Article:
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How to Be Emotional Resilient When You Want to Give Up

Craft the skill that separates those that give up from those that press on.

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You’ve been pushing hard, you’re tired and you know you need rest. Maybe you’re feeling sad and defeated and friends and relatives may have even started to notice.

It doesn’t feel good does it? This is the muck and the mire that we often find ourselves in. There’s really only two options available to us when we face these feelings. It’s the fight or flight your buddy the psychology major told you about. We can press on and hope we overcome the struggle and win or we can quit and find rest immediately.

Having faced this more times that I can count, I’ve discovered a few methods to enable myself to become emotionally resilient in times of struggle when I most want to quit.

  • Get honest about how bad the struggle really is – Is this a huge challenge because I’ve been telling myself repeatedly that it’s a tough time or is it REALLY a brutal struggle?
  • Ask what the risk vs reward of pressing on or quitting is – Am I facing a dire situation if I do quit? What are the true costs? Does what I gain match the amount of struggle I’m facing?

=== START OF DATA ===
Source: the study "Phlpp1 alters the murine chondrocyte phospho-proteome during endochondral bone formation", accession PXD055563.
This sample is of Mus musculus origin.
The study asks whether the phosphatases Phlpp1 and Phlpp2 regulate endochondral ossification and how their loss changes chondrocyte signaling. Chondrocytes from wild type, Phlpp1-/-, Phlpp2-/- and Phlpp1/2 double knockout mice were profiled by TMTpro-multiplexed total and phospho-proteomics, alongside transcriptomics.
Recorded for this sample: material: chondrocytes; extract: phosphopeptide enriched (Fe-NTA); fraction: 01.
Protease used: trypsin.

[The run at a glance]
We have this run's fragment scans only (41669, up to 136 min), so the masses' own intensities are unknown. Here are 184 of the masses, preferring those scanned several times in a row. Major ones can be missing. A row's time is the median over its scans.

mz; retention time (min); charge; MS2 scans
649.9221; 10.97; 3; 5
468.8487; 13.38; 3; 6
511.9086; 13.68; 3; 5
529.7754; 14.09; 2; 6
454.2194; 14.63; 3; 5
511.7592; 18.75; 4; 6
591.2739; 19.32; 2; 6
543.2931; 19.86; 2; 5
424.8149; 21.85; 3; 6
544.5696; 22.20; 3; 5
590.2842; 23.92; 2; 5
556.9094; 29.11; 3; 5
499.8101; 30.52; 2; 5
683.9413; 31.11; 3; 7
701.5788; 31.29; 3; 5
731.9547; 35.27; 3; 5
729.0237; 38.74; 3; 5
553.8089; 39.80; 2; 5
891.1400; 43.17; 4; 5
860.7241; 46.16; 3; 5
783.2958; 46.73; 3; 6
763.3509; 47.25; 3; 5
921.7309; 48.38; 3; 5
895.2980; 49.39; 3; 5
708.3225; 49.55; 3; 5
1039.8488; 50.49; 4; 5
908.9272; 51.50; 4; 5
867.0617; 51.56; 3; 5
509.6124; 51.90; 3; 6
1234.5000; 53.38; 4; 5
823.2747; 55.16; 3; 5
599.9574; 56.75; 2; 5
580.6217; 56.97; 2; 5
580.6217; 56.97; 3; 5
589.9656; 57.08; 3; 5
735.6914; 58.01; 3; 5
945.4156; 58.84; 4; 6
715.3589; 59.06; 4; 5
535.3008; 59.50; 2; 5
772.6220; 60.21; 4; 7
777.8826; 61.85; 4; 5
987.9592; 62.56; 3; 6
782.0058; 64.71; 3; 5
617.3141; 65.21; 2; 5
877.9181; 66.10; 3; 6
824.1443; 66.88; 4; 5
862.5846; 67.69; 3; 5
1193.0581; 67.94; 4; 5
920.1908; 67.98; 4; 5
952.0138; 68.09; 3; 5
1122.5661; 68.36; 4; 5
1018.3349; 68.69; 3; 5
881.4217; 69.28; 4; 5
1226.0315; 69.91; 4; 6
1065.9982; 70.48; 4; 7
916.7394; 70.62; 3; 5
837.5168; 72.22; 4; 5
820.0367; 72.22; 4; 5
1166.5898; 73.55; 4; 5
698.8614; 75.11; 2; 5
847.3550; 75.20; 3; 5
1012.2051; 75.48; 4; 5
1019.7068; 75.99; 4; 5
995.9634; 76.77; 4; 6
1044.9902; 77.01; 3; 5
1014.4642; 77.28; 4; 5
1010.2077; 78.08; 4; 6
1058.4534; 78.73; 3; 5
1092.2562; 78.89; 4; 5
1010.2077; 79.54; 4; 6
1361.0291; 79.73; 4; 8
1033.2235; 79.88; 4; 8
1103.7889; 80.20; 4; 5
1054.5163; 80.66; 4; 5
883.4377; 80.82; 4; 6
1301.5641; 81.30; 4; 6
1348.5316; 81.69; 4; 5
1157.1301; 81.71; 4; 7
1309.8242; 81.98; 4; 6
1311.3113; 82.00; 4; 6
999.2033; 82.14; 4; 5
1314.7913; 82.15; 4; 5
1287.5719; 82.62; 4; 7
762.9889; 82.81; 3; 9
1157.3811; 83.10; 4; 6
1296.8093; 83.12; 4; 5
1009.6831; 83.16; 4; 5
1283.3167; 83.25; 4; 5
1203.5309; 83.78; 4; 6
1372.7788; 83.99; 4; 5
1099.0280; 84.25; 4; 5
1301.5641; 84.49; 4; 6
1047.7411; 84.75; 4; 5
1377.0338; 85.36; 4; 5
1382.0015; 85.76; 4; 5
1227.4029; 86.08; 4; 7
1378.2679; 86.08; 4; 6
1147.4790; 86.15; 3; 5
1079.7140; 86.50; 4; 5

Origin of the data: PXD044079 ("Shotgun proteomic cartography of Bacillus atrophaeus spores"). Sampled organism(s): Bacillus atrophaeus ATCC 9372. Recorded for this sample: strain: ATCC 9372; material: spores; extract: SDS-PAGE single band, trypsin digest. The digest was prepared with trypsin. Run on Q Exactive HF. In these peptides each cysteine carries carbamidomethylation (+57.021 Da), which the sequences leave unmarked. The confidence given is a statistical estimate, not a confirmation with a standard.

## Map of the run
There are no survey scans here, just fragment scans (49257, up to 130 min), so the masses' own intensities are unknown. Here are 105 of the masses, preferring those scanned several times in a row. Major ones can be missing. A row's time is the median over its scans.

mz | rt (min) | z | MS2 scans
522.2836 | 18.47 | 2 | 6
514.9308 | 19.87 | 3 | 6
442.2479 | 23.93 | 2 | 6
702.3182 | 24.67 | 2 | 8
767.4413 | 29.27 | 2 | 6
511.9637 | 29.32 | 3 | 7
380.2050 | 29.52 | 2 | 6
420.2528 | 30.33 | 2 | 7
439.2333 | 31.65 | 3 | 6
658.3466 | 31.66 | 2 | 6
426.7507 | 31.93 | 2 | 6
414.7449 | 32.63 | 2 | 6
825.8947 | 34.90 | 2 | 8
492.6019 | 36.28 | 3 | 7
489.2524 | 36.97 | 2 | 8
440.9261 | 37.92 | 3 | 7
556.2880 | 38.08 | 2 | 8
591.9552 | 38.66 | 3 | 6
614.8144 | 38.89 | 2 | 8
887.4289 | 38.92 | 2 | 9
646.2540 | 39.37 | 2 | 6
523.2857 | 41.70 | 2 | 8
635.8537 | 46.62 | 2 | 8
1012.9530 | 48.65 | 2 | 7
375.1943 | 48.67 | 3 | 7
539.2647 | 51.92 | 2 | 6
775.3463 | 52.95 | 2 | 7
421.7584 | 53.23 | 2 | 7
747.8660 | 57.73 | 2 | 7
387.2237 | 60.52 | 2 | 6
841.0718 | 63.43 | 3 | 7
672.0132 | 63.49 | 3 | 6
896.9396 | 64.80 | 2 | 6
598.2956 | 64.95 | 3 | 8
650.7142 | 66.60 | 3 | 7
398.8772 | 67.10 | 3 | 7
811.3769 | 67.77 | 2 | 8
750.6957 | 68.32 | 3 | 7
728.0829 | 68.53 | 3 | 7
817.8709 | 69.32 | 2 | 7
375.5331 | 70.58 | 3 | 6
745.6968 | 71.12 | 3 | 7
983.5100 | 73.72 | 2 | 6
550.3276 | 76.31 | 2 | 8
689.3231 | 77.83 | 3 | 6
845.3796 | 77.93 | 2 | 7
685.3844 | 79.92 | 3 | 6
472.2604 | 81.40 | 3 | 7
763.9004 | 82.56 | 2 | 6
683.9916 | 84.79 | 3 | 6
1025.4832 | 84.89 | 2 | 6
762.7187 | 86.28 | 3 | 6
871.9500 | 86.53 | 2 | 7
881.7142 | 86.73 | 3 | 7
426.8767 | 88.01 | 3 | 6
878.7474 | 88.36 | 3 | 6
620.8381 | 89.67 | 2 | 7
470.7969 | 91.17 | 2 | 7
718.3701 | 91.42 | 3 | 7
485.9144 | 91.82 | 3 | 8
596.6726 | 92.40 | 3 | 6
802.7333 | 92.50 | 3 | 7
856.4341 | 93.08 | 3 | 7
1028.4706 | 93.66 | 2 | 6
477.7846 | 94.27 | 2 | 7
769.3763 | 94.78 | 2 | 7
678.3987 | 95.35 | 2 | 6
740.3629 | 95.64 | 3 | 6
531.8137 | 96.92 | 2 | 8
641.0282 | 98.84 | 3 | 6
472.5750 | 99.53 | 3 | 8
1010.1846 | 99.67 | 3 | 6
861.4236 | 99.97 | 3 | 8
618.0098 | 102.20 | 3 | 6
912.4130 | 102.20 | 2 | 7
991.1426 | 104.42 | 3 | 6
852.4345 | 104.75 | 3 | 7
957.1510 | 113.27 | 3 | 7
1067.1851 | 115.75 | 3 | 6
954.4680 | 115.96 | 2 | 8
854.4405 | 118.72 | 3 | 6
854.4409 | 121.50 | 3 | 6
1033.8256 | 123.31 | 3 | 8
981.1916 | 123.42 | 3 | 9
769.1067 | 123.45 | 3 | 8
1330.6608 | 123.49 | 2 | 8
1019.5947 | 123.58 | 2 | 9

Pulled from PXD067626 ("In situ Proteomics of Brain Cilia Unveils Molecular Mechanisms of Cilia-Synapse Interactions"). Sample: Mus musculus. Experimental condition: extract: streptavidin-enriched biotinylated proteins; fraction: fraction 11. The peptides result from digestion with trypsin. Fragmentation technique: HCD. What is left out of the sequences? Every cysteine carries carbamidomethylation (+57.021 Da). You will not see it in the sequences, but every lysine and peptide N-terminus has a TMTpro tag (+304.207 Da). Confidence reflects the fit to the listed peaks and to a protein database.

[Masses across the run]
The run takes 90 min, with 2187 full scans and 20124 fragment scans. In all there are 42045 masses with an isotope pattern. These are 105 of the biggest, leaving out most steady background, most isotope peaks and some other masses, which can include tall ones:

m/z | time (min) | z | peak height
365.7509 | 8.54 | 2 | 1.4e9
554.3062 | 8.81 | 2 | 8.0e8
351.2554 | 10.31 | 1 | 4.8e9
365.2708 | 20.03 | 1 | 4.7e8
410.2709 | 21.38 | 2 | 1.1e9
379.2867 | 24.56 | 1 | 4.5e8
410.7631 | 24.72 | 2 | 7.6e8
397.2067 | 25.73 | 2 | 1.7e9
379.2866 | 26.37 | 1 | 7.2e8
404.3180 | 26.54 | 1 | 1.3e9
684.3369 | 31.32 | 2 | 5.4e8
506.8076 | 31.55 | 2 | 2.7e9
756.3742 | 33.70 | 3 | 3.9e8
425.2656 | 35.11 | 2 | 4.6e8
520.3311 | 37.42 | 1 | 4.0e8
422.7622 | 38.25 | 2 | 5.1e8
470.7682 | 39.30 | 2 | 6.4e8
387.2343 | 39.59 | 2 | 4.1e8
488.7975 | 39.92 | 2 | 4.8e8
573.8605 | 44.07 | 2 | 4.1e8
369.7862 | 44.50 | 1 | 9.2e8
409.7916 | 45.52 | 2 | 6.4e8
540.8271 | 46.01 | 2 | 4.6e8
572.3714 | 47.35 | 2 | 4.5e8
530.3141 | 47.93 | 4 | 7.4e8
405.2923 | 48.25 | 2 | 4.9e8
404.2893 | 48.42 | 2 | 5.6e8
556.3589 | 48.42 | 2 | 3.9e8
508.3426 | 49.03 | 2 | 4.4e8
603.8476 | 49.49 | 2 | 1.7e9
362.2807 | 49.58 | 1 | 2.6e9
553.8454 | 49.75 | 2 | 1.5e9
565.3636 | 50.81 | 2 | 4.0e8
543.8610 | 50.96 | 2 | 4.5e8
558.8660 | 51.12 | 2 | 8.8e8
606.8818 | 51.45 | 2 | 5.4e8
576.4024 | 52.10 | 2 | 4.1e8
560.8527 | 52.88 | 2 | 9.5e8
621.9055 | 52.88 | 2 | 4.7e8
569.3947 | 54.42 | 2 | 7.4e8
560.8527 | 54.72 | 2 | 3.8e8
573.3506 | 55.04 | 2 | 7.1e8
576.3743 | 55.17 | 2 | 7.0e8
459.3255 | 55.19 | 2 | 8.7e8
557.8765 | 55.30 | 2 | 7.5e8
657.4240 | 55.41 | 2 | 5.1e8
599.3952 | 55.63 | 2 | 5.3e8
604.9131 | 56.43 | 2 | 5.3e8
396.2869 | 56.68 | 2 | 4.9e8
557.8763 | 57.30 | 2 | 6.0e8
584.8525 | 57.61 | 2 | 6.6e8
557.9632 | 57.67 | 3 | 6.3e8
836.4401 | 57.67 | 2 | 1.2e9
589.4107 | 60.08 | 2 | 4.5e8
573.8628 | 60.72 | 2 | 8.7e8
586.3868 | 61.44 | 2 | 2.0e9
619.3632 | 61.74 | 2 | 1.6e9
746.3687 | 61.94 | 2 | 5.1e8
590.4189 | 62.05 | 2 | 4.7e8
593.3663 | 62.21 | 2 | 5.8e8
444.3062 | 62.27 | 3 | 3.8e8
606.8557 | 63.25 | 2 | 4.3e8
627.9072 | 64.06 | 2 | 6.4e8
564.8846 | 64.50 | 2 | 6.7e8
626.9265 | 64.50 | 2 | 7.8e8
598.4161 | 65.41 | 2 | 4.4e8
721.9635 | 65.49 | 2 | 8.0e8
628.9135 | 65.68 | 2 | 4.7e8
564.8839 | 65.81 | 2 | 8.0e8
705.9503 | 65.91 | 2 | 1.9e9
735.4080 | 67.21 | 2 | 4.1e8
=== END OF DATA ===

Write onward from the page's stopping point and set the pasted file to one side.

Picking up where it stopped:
• Focus on rest – Most things in life are not as urgent as we allow them to be. True growth comes not from persistent effort but from times away from the task where the brain has room to think, process and grow.
  • Identify markers that can be used to break the large goal into smaller tasks – The pain of struggle is much more bearable if we can hit milestones that give the brain a hit of dopamine that can be leveraged to fuel us to press on. Running a 26.2 mile marathon seems much more doable if you’re able to count off each half mile just like focusing on losing one pound each much more rewarding than measuring against the 100 pounds you’re trying to lose.
  • Remember Why You Started – Having a very strong reason to put ourselves into challenging situations dramatically increases our chances of completing the challenge without quitting or burnout.

We’re capable of far more than we allow ourselves to believe but we’re also not machines. Keeping a sharp sense of reality on what we’re up against and why can make all the difference in what we’re able to achieve.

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